The Pleasant Street Community Garden provided garden plots for over 20 people until that whole site was razed a few years ago. Davis Street School, the surrounding paving and the gardens all disappeared. There was great mourning, but last year the John Zon Community Center was completed. Hedges and trees were planted, and a Meadow Garden was planted by volunteers, but there were no Community Gardens.
One could imagine that the Community Garden was just sleeping, because there was a Working Group of gardeners at work preparing the garden space. I spoke to Rabbi Andrea Cohen-Kliener who had joined the remnants of the community gardeners who were thinking about how the it would return to life. “It was an unhappy time for the community gardeners. We had to be patient,” she said.
Rabbi Andrea told me that she came to this project to do her rabbi work and find her place in the regional food system. “To reach out to the broader community and the ‘old’ community gardeners we held a community walk. We visited neighborhood gardens to see how people could garden in small spaces,” she said.
I was on that walk and we not only saw small gardens, we saw new gardeners who were finding their way with seeds and weeds and bugs.
Rabbi Andrea and the Working Group of gardeners kept things moving last year. The garden plot is approximately 180 feet long and 40 feet wide. The soil in back of the Zon Center was very poor, and not ready to be gardened. Instead, soil amendments were added.
This year the soil improvement work continued. “With advice from the UMass Extension Service and NOFA (Northern Organic Farmers Association) we planted rye, but had to cut it down before it went to seed. We also planted clover, vetch, peas, oats, and sorghum,” Rabbi Andrea said.
Now those special crops have to be incorporated into the soil to improve it. Martin Anderton replied to a notice in the Zon Center about the need for a wheelchair accessible flower bed. Building the raised bed was his first contact with the Zon Center and he did build a beautiful raised bed. When he heard about the Community Garden he spoke to Rabbi Andrea. He explained that he rented out chickens and ducks that could help with soil improvement.
This was certainly a unique project. Anderton built a moveable coop from salvaged materials. When I spoke to him the coop with its electrified fencing had been in place for a week. By the time you read this the coop will have been settled in the next section for a week. It is amazing how much scratching and eating of clover and other plants five ducks and four chickens can do. Not to mention the amount of manure the birds can produce.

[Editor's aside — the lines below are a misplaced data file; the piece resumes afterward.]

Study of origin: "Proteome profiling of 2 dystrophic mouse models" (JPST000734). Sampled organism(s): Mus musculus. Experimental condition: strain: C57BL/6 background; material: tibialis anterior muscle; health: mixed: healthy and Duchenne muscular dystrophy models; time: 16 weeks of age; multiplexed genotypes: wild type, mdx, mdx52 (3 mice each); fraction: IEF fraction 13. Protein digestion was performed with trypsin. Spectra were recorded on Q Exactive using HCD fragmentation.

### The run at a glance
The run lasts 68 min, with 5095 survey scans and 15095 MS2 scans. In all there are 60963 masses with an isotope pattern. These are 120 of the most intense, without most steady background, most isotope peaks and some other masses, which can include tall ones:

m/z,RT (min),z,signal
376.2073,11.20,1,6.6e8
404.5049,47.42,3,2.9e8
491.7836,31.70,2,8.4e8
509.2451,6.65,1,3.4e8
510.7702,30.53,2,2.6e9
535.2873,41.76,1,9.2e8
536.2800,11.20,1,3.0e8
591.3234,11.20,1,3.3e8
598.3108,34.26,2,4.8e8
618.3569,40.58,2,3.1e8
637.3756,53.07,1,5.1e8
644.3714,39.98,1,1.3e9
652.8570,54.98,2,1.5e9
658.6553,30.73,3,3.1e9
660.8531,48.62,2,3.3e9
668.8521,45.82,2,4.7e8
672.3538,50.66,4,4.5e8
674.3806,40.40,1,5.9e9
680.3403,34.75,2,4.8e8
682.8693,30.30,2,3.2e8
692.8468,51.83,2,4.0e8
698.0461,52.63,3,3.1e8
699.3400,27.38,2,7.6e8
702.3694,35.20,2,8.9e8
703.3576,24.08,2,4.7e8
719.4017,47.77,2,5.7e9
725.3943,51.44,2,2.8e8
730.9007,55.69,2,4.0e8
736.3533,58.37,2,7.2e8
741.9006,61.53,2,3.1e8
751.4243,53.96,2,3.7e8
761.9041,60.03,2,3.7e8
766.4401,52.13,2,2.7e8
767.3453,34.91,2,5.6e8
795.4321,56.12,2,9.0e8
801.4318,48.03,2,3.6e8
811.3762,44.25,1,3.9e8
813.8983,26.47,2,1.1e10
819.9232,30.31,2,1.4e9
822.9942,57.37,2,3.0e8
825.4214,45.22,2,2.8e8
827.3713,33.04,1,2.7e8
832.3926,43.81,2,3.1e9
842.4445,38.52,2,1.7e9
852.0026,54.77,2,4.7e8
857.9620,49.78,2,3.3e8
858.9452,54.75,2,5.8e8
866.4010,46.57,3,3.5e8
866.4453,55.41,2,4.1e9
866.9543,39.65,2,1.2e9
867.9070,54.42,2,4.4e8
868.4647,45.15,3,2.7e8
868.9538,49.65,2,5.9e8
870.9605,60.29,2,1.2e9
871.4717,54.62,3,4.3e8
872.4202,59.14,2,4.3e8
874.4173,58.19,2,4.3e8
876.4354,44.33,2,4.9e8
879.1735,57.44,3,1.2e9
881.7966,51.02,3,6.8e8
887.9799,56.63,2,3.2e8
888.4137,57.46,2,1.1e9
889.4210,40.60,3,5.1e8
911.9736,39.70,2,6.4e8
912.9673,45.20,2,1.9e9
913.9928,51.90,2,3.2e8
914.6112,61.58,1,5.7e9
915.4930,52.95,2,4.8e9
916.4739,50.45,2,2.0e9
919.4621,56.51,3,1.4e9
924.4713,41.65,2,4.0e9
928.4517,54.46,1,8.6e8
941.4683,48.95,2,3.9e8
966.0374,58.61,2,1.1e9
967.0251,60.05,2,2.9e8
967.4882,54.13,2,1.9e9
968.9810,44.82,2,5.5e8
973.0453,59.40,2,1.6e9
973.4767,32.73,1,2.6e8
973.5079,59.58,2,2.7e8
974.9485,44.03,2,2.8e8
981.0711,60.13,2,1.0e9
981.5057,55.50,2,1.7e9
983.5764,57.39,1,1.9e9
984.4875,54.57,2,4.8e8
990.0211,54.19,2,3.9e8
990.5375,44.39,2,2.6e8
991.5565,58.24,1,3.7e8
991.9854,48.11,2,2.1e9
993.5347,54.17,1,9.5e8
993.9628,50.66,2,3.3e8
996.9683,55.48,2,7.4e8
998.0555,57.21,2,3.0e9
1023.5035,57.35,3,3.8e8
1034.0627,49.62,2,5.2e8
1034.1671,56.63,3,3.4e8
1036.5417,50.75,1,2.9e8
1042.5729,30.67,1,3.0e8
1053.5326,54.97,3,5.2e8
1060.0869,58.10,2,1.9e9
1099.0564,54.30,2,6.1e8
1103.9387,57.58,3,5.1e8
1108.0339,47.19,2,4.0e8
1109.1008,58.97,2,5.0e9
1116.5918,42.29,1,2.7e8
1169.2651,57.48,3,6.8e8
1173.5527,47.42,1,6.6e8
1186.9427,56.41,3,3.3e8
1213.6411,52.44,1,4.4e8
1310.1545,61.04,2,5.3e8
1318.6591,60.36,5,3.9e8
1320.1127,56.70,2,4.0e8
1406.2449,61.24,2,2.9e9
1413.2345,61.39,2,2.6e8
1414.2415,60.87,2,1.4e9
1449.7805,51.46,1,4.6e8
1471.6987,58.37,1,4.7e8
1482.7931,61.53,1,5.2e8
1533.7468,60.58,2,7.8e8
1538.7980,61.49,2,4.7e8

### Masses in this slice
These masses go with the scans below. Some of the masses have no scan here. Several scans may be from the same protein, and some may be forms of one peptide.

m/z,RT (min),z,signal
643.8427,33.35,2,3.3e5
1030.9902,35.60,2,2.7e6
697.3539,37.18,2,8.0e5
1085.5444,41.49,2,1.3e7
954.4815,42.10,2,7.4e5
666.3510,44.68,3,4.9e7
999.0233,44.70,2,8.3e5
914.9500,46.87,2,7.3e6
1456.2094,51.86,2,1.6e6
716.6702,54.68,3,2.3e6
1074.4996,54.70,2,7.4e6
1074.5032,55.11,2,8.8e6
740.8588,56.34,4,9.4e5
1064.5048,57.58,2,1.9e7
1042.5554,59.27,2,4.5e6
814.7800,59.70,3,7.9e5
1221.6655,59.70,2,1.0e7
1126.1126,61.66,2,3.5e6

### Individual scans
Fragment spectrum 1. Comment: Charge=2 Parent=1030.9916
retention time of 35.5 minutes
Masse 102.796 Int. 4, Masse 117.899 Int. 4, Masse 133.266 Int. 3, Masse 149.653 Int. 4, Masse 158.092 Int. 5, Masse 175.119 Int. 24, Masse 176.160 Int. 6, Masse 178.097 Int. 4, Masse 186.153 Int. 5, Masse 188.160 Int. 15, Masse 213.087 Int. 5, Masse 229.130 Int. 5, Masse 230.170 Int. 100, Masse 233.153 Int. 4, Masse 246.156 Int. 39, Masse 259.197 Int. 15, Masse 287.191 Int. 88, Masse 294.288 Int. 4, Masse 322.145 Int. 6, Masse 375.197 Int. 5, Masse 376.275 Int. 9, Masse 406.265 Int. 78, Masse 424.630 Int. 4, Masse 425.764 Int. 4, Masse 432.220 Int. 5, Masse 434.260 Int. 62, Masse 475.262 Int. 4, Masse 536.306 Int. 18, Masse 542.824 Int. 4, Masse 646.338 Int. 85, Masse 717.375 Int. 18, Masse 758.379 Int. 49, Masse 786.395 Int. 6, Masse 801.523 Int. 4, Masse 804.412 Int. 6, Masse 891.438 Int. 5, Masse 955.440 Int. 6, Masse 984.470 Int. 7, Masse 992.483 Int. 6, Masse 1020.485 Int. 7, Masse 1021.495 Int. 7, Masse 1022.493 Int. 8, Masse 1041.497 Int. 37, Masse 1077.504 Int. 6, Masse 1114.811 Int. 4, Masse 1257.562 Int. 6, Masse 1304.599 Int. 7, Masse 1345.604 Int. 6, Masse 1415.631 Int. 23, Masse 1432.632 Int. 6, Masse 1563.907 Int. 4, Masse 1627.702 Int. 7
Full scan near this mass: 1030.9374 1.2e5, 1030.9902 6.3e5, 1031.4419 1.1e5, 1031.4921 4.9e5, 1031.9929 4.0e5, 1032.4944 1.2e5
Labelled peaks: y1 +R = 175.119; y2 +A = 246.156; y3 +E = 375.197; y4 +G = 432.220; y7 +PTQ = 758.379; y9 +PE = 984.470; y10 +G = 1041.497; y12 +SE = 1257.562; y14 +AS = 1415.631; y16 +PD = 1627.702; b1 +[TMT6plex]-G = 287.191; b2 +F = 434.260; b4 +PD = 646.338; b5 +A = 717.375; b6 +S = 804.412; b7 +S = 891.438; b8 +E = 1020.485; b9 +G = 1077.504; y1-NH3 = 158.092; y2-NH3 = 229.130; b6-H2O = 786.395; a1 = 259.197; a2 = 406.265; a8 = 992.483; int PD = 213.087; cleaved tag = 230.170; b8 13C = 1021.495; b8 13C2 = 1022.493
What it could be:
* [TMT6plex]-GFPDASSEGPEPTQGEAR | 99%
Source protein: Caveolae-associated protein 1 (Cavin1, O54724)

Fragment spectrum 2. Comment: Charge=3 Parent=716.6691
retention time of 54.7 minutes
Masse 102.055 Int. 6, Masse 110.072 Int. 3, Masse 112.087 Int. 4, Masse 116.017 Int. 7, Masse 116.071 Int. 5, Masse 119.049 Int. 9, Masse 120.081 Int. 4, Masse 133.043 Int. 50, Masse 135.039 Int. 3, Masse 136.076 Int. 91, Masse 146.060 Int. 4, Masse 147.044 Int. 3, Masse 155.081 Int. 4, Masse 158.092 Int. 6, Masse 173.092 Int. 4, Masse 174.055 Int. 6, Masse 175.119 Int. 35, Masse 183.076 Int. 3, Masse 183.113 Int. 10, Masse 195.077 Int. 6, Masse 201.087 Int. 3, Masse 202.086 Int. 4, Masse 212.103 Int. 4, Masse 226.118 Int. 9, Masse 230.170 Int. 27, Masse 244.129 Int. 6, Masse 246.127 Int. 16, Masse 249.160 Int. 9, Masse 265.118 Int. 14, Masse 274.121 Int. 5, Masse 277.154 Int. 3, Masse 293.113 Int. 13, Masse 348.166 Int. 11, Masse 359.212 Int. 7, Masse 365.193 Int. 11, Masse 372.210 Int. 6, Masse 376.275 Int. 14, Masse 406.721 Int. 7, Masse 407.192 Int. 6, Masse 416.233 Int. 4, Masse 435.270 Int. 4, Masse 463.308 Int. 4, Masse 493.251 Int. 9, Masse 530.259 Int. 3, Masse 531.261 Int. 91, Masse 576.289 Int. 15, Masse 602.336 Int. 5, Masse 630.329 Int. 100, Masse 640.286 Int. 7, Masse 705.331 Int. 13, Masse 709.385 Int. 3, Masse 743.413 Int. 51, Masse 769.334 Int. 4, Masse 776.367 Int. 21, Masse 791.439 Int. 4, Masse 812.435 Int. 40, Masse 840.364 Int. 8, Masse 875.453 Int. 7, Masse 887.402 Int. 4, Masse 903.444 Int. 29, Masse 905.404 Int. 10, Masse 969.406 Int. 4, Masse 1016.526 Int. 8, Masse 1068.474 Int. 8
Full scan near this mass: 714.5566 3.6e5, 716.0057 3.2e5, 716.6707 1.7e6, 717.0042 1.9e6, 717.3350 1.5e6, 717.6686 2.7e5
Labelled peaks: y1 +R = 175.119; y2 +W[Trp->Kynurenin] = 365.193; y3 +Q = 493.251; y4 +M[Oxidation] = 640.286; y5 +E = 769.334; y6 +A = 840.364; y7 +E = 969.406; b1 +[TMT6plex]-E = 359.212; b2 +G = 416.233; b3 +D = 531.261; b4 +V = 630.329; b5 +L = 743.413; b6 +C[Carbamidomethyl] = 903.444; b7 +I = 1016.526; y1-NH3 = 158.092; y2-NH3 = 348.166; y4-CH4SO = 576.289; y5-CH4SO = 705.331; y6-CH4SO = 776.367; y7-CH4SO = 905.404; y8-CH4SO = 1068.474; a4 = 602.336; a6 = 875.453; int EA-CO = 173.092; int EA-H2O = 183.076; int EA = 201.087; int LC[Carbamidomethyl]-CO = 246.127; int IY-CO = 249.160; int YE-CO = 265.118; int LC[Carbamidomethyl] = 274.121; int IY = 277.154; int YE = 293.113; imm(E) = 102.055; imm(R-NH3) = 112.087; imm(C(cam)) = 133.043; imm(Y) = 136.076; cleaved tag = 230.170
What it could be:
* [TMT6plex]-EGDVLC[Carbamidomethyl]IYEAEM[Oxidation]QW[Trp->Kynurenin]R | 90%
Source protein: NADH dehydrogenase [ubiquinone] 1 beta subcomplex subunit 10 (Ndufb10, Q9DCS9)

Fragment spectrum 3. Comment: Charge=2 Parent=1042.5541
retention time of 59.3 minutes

“Fresh animal manure introduces beneficial microbes and bacteria directly into the soil,” Anderton said. “Manure can also be composted with other materials, of course, but having both is very good.”
Anderton explained that he does have a business named Homestead Habitats. He rents ducks and chickens to people for a variety of reasons. Some people are testing whether they really want to raise fowl. Some people don’t want to keep fowl through the winter. He also sells fowl, sometimes as chicks, and sometimes as pullets because people find it difficult to care for tiny chicks. He will also build a shelter or coop for the birds.
Dorothea Sotiros is the Treasurer of the Working Group that meets and makes decisions about what happens next. There is a shed and tools next to the garden space. Most of the items in the shed were used by the earlier community gardeners.
Sotiros said that about five people have signed up for garden plots. There is room for more. “We are also welcoming community groups to claim a plot,” she said. “You could garden in a plot with a friend, or an organization like the Recover Project might like to take advantage of this opportunity. Inmates of the County Jail used to work at the earlier garden.”
Now a workshop is being planned, possibly for mid-October. There will be a talk, but there will also be a practical element. The plan is to cover the whole community garden space with cardboard and then cover the cardboard with mulch. In the spring the garden will be ready for planting.
The cardboard-mulch system is sometimes called Lasagna Gardening. I have used it myself in my new Greenfield garden. This method will kill the weeds. In the spring gardeners will move aside the mulch and find the cardboard has disintegrated and disappeared. What is left is wonderful soil, and worms, ready for planting. It seems like magic. I can attest to the reliability of this system. And I will tell you that worms love cardboard.
Watch for an announcement about the date of this workshop. I will be sure to include it in my column.###
Between the Row September 21, 2019